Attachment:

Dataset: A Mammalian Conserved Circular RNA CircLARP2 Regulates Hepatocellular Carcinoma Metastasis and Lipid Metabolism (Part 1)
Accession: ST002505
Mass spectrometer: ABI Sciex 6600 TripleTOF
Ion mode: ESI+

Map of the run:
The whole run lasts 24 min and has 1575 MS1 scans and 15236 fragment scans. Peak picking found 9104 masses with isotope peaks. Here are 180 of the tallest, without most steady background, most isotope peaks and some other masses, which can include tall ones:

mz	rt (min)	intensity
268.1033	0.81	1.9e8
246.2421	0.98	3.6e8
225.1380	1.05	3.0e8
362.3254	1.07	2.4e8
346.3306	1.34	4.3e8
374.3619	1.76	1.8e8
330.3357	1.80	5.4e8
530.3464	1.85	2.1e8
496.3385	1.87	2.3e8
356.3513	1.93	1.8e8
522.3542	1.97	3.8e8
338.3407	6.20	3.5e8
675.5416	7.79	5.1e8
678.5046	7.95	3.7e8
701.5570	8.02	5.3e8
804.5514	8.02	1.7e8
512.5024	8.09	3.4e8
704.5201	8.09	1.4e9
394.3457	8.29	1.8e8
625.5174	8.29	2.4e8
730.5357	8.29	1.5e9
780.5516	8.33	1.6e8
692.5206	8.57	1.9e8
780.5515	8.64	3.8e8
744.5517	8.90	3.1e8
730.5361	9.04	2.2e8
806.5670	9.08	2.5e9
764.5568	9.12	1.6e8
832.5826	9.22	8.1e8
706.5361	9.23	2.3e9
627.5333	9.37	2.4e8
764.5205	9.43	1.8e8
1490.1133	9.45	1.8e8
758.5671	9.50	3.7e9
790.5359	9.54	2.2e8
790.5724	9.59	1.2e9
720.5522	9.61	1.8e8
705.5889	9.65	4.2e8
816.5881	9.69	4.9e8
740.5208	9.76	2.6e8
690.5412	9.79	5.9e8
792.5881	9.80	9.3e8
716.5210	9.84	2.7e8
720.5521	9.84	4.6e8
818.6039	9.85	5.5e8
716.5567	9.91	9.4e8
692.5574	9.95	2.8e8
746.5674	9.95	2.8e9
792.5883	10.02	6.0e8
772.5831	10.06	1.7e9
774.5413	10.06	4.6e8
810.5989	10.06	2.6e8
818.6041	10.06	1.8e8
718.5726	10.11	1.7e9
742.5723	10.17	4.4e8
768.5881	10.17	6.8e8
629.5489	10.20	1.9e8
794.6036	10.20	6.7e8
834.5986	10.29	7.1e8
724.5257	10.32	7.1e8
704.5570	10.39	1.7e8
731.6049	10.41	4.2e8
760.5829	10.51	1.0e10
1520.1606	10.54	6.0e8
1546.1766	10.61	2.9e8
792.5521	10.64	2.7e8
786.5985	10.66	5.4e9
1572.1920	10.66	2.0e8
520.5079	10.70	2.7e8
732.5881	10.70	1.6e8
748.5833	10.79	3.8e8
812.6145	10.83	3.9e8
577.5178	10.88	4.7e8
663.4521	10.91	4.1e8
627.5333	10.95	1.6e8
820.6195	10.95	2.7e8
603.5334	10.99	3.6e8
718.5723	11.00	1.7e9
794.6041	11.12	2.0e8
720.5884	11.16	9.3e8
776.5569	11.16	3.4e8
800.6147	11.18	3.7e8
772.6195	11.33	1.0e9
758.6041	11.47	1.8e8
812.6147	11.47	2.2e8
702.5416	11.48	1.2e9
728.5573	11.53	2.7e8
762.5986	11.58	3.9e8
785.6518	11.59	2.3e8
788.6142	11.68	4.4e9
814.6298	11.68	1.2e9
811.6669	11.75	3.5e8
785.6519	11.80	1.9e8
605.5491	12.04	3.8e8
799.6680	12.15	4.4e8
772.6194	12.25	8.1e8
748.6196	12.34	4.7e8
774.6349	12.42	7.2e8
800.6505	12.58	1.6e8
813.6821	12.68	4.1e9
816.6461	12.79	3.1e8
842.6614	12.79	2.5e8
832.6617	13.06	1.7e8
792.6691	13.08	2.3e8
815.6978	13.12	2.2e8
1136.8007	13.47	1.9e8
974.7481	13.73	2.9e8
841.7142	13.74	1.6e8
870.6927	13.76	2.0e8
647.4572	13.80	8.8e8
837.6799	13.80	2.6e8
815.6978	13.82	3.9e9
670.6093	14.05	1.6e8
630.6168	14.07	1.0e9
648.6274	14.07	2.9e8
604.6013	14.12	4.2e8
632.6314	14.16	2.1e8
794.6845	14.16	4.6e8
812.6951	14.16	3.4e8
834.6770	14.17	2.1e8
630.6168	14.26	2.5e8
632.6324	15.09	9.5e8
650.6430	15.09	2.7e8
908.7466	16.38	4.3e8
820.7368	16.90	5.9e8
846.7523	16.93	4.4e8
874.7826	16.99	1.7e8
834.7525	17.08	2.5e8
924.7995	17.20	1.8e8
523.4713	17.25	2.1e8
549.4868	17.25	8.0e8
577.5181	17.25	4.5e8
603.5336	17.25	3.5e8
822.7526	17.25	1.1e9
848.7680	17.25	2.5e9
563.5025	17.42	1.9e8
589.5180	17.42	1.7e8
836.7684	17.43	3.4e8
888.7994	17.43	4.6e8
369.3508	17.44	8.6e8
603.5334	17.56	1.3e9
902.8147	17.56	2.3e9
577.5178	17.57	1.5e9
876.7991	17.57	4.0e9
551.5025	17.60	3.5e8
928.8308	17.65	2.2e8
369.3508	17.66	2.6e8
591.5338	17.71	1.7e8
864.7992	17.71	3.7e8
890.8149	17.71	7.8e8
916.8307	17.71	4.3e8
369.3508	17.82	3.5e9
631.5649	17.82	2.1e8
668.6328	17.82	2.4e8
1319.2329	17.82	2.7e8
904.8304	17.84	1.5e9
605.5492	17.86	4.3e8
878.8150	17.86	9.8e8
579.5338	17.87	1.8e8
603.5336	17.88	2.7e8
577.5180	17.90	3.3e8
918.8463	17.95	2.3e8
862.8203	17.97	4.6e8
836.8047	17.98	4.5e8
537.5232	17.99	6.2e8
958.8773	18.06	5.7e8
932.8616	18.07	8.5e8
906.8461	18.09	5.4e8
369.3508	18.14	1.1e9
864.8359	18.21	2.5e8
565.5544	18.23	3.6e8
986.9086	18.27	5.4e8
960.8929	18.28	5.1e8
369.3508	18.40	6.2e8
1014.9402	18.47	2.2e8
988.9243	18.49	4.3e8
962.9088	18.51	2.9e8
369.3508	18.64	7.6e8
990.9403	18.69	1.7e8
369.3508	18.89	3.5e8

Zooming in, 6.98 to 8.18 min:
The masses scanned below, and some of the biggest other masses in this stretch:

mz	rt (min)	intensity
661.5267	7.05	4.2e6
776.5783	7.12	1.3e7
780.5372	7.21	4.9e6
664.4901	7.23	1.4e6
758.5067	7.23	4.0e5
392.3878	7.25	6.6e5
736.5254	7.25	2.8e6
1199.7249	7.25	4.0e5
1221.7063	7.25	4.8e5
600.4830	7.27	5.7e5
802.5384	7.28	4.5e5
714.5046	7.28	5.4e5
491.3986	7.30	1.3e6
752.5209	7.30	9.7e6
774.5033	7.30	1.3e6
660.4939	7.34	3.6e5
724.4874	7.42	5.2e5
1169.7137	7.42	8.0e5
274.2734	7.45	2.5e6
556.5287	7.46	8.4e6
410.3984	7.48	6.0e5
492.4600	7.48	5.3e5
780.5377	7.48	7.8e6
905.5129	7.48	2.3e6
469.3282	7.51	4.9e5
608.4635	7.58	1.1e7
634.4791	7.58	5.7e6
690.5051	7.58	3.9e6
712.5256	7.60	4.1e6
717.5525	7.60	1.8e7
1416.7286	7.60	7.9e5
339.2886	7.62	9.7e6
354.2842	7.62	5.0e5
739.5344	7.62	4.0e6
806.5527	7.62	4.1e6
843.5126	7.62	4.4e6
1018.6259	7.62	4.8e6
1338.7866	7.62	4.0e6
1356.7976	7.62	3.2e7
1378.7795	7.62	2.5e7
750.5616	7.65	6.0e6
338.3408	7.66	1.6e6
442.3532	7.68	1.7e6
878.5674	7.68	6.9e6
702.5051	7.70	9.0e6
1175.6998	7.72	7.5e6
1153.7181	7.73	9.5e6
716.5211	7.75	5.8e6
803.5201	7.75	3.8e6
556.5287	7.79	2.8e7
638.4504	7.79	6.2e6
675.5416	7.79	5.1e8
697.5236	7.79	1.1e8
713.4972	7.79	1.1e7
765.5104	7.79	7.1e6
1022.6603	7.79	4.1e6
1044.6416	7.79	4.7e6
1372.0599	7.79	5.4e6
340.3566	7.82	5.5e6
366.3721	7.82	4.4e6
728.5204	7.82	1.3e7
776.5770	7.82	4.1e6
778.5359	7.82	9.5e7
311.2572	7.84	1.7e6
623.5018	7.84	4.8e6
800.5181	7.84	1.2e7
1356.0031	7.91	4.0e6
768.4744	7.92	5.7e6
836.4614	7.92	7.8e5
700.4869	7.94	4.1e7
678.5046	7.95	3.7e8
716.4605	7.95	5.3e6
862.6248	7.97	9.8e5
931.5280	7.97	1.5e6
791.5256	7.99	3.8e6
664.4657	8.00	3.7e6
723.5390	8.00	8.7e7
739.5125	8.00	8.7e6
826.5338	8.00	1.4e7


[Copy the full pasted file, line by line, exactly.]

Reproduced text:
Dataset: A Mammalian Conserved Circular RNA CircLARP2 Regulates Hepatocellular Carcinoma Metastasis and Lipid Metabolism (Part 1)
Accession: ST002505
Mass spectrometer: ABI Sciex 6600 TripleTOF
Ion mode: ESI+

Map of the run:
The whole run lasts 24 min and has 1575 MS1 scans and 15236 fragment scans. Peak picking found 9104 masses with isotope peaks. Here are 180 of the tallest, without most steady background, most isotope peaks and some other masses, which can include tall ones:

mz	rt (min)	intensity
268.1033	0.81	1.9e8
246.2421	0.98	3.6e8
225.1380	1.05	3.0e8
362.3254	1.07	2.4e8
346.3306	1.34	4.3e8
374.3619	1.76	1.8e8
330.3357	1.80	5.4e8
530.3464	1.85	2.1e8
496.3385	1.87	2.3e8
356.3513	1.93	1.8e8
522.3542	1.97	3.8e8
338.3407	6.20	3.5e8
675.5416	7.79	5.1e8
678.5046	7.95	3.7e8
701.5570	8.02	5.3e8
804.5514	8.02	1.7e8
512.5024	8.09	3.4e8
704.5201	8.09	1.4e9
394.3457	8.29	1.8e8
625.5174	8.29	2.4e8
730.5357	8.29	1.5e9
780.5516	8.33	1.6e8
692.5206	8.57	1.9e8
780.5515	8.64	3.8e8
744.5517	8.90	3.1e8
730.5361	9.04	2.2e8
806.5670	9.08	2.5e9
764.5568	9.12	1.6e8
832.5826	9.22	8.1e8
706.5361	9.23	2.3e9
627.5333	9.37	2.4e8
764.5205	9.43	1.8e8
1490.1133	9.45	1.8e8
758.5671	9.50	3.7e9
790.5359	9.54	2.2e8
790.5724	9.59	1.2e9
720.5522	9.61	1.8e8
705.5889	9.65	4.2e8
816.5881	9.69	4.9e8
740.5208	9.76	2.6e8
690.5412	9.79	5.9e8
792.5881	9.80	9.3e8
716.5210	9.84	2.7e8
720.5521	9.84	4.6e8
818.6039	9.85	5.5e8
716.5567	9.91	9.4e8
692.5574	9.95	2.8e8
746.5674	9.95	2.8e9
792.5883	10.02	6.0e8
772.5831	10.06	1.7e9
774.5413	10.06	4.6e8
810.5989	10.06	2.6e8
818.6041	10.06	1.8e8
718.5726	10.11	1.7e9
742.5723	10.17	4.4e8
768.5881	10.17	6.8e8
629.5489	10.20	1.9e8
794.6036	10.20	6.7e8
834.5986	10.29	7.1e8
724.5257	10.32	7.1e8
704.5570	10.39	1.7e8
731.6049	10.41	4.2e8
760.5829	10.51	1.0e10
1520.1606	10.54	6.0e8
1546.1766	10.61	2.9e8
792.5521	10.64	2.7e8
786.5985	10.66	5.4e9
1572.1920	10.66	2.0e8
520.5079	10.70	2.7e8
732.5881	10.70	1.6e8
748.5833	10.79	3.8e8
812.6145	10.83	3.9e8
577.5178	10.88	4.7e8
663.4521	10.91	4.1e8
627.5333	10.95	1.6e8
820.6195	10.95	2.7e8
603.5334	10.99	3.6e8
718.5723	11.00	1.7e9
794.6041	11.12	2.0e8
720.5884	11.16	9.3e8
776.5569	11.16	3.4e8
800.6147	11.18	3.7e8
772.6195	11.33	1.0e9
758.6041	11.47	1.8e8
812.6147	11.47	2.2e8
702.5416	11.48	1.2e9
728.5573	11.53	2.7e8
762.5986	11.58	3.9e8
785.6518	11.59	2.3e8
788.6142	11.68	4.4e9
814.6298	11.68	1.2e9
811.6669	11.75	3.5e8
785.6519	11.80	1.9e8
605.5491	12.04	3.8e8
799.6680	12.15	4.4e8
772.6194	12.25	8.1e8
748.6196	12.34	4.7e8
774.6349	12.42	7.2e8
800.6505	12.58	1.6e8
813.6821	12.68	4.1e9
816.6461	12.79	3.1e8
842.6614	12.79	2.5e8
832.6617	13.06	1.7e8
792.6691	13.08	2.3e8
815.6978	13.12	2.2e8
1136.8007	13.47	1.9e8
974.7481	13.73	2.9e8
841.7142	13.74	1.6e8
870.6927	13.76	2.0e8
647.4572	13.80	8.8e8
837.6799	13.80	2.6e8
815.6978	13.82	3.9e9
670.6093	14.05	1.6e8
630.6168	14.07	1.0e9
648.6274	14.07	2.9e8
604.6013	14.12	4.2e8
632.6314	14.16	2.1e8
794.6845	14.16	4.6e8
812.6951	14.16	3.4e8
834.6770	14.17	2.1e8
630.6168	14.26	2.5e8
632.6324	15.09	9.5e8
650.6430	15.09	2.7e8
908.7466	16.38	4.3e8
820.7368	16.90	5.9e8
846.7523	16.93	4.4e8
874.7826	16.99	1.7e8
834.7525	17.08	2.5e8
924.7995	17.20	1.8e8
523.4713	17.25	2.1e8
549.4868	17.25	8.0e8
577.5181	17.25	4.5e8
603.5336	17.25	3.5e8
822.7526	17.25	1.1e9
848.7680	17.25	2.5e9
563.5025	17.42	1.9e8
589.5180	17.42	1.7e8
836.7684	17.43	3.4e8
888.7994	17.43	4.6e8
369.3508	17.44	8.6e8
603.5334	17.56	1.3e9
902.8147	17.56	2.3e9
577.5178	17.57	1.5e9
876.7991	17.57	4.0e9
551.5025	17.60	3.5e8
928.8308	17.65	2.2e8
369.3508	17.66	2.6e8
591.5338	17.71	1.7e8
864.7992	17.71	3.7e8
890.8149	17.71	7.8e8
916.8307	17.71	4.3e8
369.3508	17.82	3.5e9
631.5649	17.82	2.1e8
668.6328	17.82	2.4e8
1319.2329	17.82	2.7e8
904.8304	17.84	1.5e9
605.5492	17.86	4.3e8
878.8150	17.86	9.8e8
579.5338	17.87	1.8e8
603.5336	17.88	2.7e8
577.5180	17.90	3.3e8
918.8463	17.95	2.3e8
862.8203	17.97	4.6e8
836.8047	17.98	4.5e8
537.5232	17.99	6.2e8
958.8773	18.06	5.7e8
932.8616	18.07	8.5e8
906.8461	18.09	5.4e8
369.3508	18.14	1.1e9
864.8359	18.21	2.5e8
565.5544	18.23	3.6e8
986.9086	18.27	5.4e8
960.8929	18.28	5.1e8
369.3508	18.40	6.2e8
1014.9402	18.47	2.2e8
988.9243	18.49	4.3e8
962.9088	18.51	2.9e8
369.3508	18.64	7.6e8
990.9403	18.69	1.7e8
369.3508	18.89	3.5e8

Zooming in, 6.98 to 8.18 min:
The masses scanned below, and some of the biggest other masses in this stretch:

mz	rt (min)	intensity
661.5267	7.05	4.2e6
776.5783	7.12	1.3e7
780.5372	7.21	4.9e6
664.4901	7.23	1.4e6
758.5067	7.23	4.0e5
392.3878	7.25	6.6e5
736.5254	7.25	2.8e6
1199.7249	7.25	4.0e5
1221.7063	7.25	4.8e5
600.4830	7.27	5.7e5
802.5384	7.28	4.5e5
714.5046	7.28	5.4e5
491.3986	7.30	1.3e6
752.5209	7.30	9.7e6
774.5033	7.30	1.3e6
660.4939	7.34	3.6e5
724.4874	7.42	5.2e5
1169.7137	7.42	8.0e5
274.2734	7.45	2.5e6
556.5287	7.46	8.4e6
410.3984	7.48	6.0e5
492.4600	7.48	5.3e5
780.5377	7.48	7.8e6
905.5129	7.48	2.3e6
469.3282	7.51	4.9e5
608.4635	7.58	1.1e7
634.4791	7.58	5.7e6
690.5051	7.58	3.9e6
712.5256	7.60	4.1e6
717.5525	7.60	1.8e7
1416.7286	7.60	7.9e5
339.2886	7.62	9.7e6
354.2842	7.62	5.0e5
739.5344	7.62	4.0e6
806.5527	7.62	4.1e6
843.5126	7.62	4.4e6
1018.6259	7.62	4.8e6
1338.7866	7.62	4.0e6
1356.7976	7.62	3.2e7
1378.7795	7.62	2.5e7
750.5616	7.65	6.0e6
338.3408	7.66	1.6e6
442.3532	7.68	1.7e6
878.5674	7.68	6.9e6
702.5051	7.70	9.0e6
1175.6998	7.72	7.5e6
1153.7181	7.73	9.5e6
716.5211	7.75	5.8e6
803.5201	7.75	3.8e6
556.5287	7.79	2.8e7
638.4504	7.79	6.2e6
675.5416	7.79	5.1e8
697.5236	7.79	1.1e8
713.4972	7.79	1.1e7
765.5104	7.79	7.1e6
1022.6603	7.79	4.1e6
1044.6416	7.79	4.7e6
1372.0599	7.79	5.4e6
340.3566	7.82	5.5e6
366.3721	7.82	4.4e6
728.5204	7.82	1.3e7
776.5770	7.82	4.1e6
778.5359	7.82	9.5e7
311.2572	7.84	1.7e6
623.5018	7.84	4.8e6
800.5181	7.84	1.2e7
1356.0031	7.91	4.0e6
768.4744	7.92	5.7e6
836.4614	7.92	7.8e5
700.4869	7.94	4.1e7
678.5046	7.95	3.7e8
716.4605	7.95	5.3e6
862.6248	7.97	9.8e5
931.5280	7.97	1.5e6
791.5256	7.99	3.8e6
664.4657	8.00	3.7e6
723.5390	8.00	8.7e7
739.5125	8.00	8.7e6
826.5338	8.00	1.4e7